Friday, November 4, 2011

The Art of Surprise - Part I (Intermediate)

Instructors: Homer & Cristina Ladas
Providence, Rhode Island
October 29, 2011


The Providence Tango Tricks and Treats Weekend with Homer & Cristina Ladas

Friday, October 28, 2011

Something Scary Spins This Way (Int)

Saturday, October 29, 2011

The Art of Surprise - Part I (Int)

The Art of Surprise - Part II (Int/Adv)

Sunday, October 30, 2011

Cool Tricks and Traps for the Social Dance Floor - Parts I (Advanced)

Cool Tricks and Traps for the Social Dance Floor - Parts II (Master)


Video Courtesy of Steven Spura and Bill Pease

Saturday, October 29, 2011

The Art of Surprise - Part I (Intermediate)

This Intermediate class lays down the groundwork for good vs. bad surprises in tango. We played a few fun games to get warmed up for various fundamental surprises.


Walking in partnership in promenade, the Leader bumps the Follower with his hip periodically. He should not hurt his partner, but let her know that he is there. The bump is done inside leg to inside leg. The Follower can do this joke back to the Leader.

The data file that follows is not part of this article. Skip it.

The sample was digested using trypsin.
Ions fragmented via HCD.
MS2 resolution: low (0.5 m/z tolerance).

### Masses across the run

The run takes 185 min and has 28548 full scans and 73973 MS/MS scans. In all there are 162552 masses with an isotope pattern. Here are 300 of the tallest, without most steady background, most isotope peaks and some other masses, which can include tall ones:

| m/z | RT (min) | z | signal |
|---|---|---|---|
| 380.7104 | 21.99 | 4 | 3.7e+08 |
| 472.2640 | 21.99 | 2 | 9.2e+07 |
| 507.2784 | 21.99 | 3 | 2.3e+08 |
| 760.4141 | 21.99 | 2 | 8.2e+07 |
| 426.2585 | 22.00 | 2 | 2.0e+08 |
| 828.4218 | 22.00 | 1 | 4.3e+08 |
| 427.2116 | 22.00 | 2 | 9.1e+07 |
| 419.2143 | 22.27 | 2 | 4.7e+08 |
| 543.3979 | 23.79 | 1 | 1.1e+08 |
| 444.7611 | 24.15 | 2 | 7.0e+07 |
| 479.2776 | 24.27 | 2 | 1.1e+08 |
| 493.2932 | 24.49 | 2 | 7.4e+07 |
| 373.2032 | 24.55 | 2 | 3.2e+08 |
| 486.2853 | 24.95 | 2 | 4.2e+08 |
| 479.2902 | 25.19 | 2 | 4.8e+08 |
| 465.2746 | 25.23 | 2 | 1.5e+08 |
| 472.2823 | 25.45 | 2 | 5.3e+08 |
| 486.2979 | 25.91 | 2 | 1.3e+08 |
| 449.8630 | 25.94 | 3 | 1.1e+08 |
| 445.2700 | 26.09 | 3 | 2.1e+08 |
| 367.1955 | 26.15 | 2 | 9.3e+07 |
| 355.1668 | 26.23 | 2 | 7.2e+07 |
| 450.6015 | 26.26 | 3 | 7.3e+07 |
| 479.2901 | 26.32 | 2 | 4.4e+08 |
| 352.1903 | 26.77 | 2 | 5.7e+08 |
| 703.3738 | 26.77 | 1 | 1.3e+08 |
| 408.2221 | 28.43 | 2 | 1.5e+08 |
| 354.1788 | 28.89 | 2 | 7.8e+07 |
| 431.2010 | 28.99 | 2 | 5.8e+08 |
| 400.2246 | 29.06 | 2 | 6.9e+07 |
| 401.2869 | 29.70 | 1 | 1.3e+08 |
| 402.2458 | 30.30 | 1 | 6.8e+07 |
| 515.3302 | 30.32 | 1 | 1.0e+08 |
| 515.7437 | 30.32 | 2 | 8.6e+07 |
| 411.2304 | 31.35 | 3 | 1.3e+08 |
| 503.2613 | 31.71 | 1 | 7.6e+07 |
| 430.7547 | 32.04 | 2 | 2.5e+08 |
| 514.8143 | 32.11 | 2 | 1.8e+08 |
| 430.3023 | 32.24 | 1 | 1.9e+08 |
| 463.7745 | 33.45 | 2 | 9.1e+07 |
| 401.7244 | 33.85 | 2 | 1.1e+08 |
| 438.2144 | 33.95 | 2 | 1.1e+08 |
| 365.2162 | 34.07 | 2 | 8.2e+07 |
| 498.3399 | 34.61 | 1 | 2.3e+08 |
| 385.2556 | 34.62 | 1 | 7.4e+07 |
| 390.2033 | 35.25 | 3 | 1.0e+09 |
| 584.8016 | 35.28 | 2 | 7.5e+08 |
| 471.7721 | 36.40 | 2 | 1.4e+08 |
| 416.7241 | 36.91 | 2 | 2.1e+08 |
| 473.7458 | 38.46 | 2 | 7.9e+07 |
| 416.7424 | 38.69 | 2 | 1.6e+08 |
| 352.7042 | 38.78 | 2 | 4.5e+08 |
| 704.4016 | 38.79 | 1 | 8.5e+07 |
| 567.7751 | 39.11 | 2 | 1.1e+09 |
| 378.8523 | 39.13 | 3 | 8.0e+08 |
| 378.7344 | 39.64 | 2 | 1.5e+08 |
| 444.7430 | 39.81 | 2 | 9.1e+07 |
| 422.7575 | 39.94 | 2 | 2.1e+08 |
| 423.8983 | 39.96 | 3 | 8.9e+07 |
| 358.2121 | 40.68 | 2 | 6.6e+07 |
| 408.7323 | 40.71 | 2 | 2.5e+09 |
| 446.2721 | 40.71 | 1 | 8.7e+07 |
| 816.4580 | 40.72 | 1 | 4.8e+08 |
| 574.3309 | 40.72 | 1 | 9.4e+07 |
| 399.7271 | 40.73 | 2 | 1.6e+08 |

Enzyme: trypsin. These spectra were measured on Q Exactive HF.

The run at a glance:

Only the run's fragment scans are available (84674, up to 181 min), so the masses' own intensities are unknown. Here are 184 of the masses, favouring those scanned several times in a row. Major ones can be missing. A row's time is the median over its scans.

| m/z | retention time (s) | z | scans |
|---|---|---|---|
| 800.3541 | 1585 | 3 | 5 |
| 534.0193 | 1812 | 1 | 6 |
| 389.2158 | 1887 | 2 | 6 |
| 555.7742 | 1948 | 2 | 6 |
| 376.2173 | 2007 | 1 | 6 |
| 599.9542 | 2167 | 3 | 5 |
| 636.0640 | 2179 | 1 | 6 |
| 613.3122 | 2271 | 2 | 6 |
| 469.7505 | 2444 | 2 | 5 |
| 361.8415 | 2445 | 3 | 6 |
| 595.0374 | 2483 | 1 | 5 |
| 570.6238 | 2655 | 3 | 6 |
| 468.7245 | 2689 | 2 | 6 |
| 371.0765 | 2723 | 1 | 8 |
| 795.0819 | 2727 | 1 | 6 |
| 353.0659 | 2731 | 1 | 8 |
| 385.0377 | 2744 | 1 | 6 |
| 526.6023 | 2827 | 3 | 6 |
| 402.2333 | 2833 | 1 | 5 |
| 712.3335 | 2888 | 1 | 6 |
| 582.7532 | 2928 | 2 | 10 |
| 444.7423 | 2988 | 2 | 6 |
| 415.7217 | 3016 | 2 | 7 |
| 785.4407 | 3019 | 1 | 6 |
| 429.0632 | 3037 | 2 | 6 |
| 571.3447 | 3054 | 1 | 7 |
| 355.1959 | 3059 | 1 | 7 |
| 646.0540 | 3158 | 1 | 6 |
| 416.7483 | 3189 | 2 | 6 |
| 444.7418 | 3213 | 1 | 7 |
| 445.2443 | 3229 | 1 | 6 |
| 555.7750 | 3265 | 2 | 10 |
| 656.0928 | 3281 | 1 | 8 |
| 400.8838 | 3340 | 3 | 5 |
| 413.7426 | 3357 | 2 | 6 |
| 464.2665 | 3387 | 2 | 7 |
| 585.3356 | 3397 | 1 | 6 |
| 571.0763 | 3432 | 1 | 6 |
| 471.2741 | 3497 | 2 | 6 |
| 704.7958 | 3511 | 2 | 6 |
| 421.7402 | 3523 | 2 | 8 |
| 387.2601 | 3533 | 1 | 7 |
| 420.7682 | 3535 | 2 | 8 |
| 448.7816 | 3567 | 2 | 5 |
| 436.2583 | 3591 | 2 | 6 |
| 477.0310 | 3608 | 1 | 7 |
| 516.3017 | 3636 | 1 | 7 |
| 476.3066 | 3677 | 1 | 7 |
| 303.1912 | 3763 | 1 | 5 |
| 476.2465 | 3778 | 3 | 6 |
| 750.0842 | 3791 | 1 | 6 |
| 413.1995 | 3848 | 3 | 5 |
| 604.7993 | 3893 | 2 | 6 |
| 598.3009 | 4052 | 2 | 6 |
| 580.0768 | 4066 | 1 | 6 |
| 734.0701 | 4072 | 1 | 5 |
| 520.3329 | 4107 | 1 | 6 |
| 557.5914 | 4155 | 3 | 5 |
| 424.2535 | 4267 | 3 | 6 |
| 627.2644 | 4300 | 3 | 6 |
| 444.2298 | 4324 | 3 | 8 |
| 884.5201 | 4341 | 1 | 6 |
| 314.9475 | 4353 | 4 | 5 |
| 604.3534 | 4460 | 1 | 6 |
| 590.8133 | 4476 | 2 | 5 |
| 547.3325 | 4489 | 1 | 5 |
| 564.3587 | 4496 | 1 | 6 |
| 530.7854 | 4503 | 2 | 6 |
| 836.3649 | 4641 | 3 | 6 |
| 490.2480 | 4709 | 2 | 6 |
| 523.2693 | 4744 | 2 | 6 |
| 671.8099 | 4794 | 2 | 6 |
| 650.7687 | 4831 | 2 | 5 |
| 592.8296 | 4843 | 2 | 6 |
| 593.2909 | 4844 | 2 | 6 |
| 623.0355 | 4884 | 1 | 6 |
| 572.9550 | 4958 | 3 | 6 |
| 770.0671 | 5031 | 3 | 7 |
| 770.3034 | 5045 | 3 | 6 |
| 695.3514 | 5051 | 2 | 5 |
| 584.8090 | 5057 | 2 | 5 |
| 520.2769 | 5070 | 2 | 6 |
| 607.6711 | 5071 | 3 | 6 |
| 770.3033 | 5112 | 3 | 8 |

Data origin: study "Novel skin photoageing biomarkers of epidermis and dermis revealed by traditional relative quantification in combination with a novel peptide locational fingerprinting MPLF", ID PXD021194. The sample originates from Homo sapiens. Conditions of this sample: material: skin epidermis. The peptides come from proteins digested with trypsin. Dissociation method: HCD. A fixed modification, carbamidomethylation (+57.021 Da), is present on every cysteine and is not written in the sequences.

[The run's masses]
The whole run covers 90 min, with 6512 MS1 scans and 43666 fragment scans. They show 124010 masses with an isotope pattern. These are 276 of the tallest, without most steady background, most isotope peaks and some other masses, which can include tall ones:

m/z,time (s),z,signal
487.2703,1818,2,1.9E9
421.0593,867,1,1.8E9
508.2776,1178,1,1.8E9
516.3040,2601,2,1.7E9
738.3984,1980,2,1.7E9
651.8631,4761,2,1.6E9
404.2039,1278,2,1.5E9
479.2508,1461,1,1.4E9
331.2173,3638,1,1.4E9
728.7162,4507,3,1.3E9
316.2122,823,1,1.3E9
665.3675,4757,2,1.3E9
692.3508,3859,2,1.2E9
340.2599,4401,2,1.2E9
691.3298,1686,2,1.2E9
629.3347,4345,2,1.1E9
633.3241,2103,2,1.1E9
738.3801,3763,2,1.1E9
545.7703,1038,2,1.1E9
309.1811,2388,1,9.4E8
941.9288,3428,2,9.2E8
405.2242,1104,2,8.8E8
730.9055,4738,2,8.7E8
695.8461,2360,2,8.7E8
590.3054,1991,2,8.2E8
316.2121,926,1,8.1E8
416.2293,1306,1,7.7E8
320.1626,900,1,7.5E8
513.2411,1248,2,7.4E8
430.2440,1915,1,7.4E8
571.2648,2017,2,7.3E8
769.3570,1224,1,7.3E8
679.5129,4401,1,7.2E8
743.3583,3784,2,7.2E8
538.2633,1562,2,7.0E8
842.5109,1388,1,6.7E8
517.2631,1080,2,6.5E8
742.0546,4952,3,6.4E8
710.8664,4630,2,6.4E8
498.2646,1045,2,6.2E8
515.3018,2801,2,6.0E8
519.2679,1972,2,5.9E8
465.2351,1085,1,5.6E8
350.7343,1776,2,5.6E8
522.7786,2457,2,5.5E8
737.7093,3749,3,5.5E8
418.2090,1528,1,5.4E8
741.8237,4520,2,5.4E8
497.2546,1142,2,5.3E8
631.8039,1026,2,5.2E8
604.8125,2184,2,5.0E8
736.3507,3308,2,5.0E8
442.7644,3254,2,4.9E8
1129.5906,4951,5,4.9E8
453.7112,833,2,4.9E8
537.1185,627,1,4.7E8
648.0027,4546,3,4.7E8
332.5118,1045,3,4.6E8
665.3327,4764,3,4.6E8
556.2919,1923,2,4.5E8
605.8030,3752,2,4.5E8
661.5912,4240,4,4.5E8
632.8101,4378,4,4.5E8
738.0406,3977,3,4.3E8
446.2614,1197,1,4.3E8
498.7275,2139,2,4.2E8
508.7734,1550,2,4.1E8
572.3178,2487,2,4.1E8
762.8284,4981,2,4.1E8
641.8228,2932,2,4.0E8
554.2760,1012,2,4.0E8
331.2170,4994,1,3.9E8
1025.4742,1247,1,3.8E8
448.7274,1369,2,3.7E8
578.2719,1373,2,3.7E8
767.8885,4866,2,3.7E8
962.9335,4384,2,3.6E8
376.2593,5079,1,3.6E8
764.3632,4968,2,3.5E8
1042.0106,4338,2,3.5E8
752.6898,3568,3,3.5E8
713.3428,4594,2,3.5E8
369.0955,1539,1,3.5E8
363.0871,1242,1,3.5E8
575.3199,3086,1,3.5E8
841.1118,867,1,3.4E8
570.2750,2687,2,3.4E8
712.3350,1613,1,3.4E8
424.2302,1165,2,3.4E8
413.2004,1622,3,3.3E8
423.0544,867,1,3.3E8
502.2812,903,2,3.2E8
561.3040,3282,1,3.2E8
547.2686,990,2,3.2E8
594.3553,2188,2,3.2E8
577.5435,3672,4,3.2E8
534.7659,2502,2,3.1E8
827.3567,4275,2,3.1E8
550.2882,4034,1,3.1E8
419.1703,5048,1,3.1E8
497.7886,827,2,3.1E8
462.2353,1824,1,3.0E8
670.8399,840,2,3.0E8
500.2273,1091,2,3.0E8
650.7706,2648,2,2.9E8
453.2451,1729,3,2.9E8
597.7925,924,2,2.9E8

This was an independent exercise where we all walked around in random directions, and we went up to someone and scared them with hands up, but only stepping on the strong beat. We were not to run or do double time, or walk in the line of dance. This built up to the:


To D’Arienzo’s Nada Mas, we worked on the concept of surprise. Everyone was to walk around the room, in any/all directions, always stepping on the strong beat to accent it in our walk, with energy going into the floor. Every once in a while, we were to surprise someone by touching them appropriately with both our hands at two points on their body (arms, shoulders, hips), always staying on the strong beat.

The purpose of this game was to get us used to the element of surprise as a musical tool, coordinating our dancing with the music. Every strong beat is a potential surprise. The Follower needs to feel safe and comfortable before she is surprised.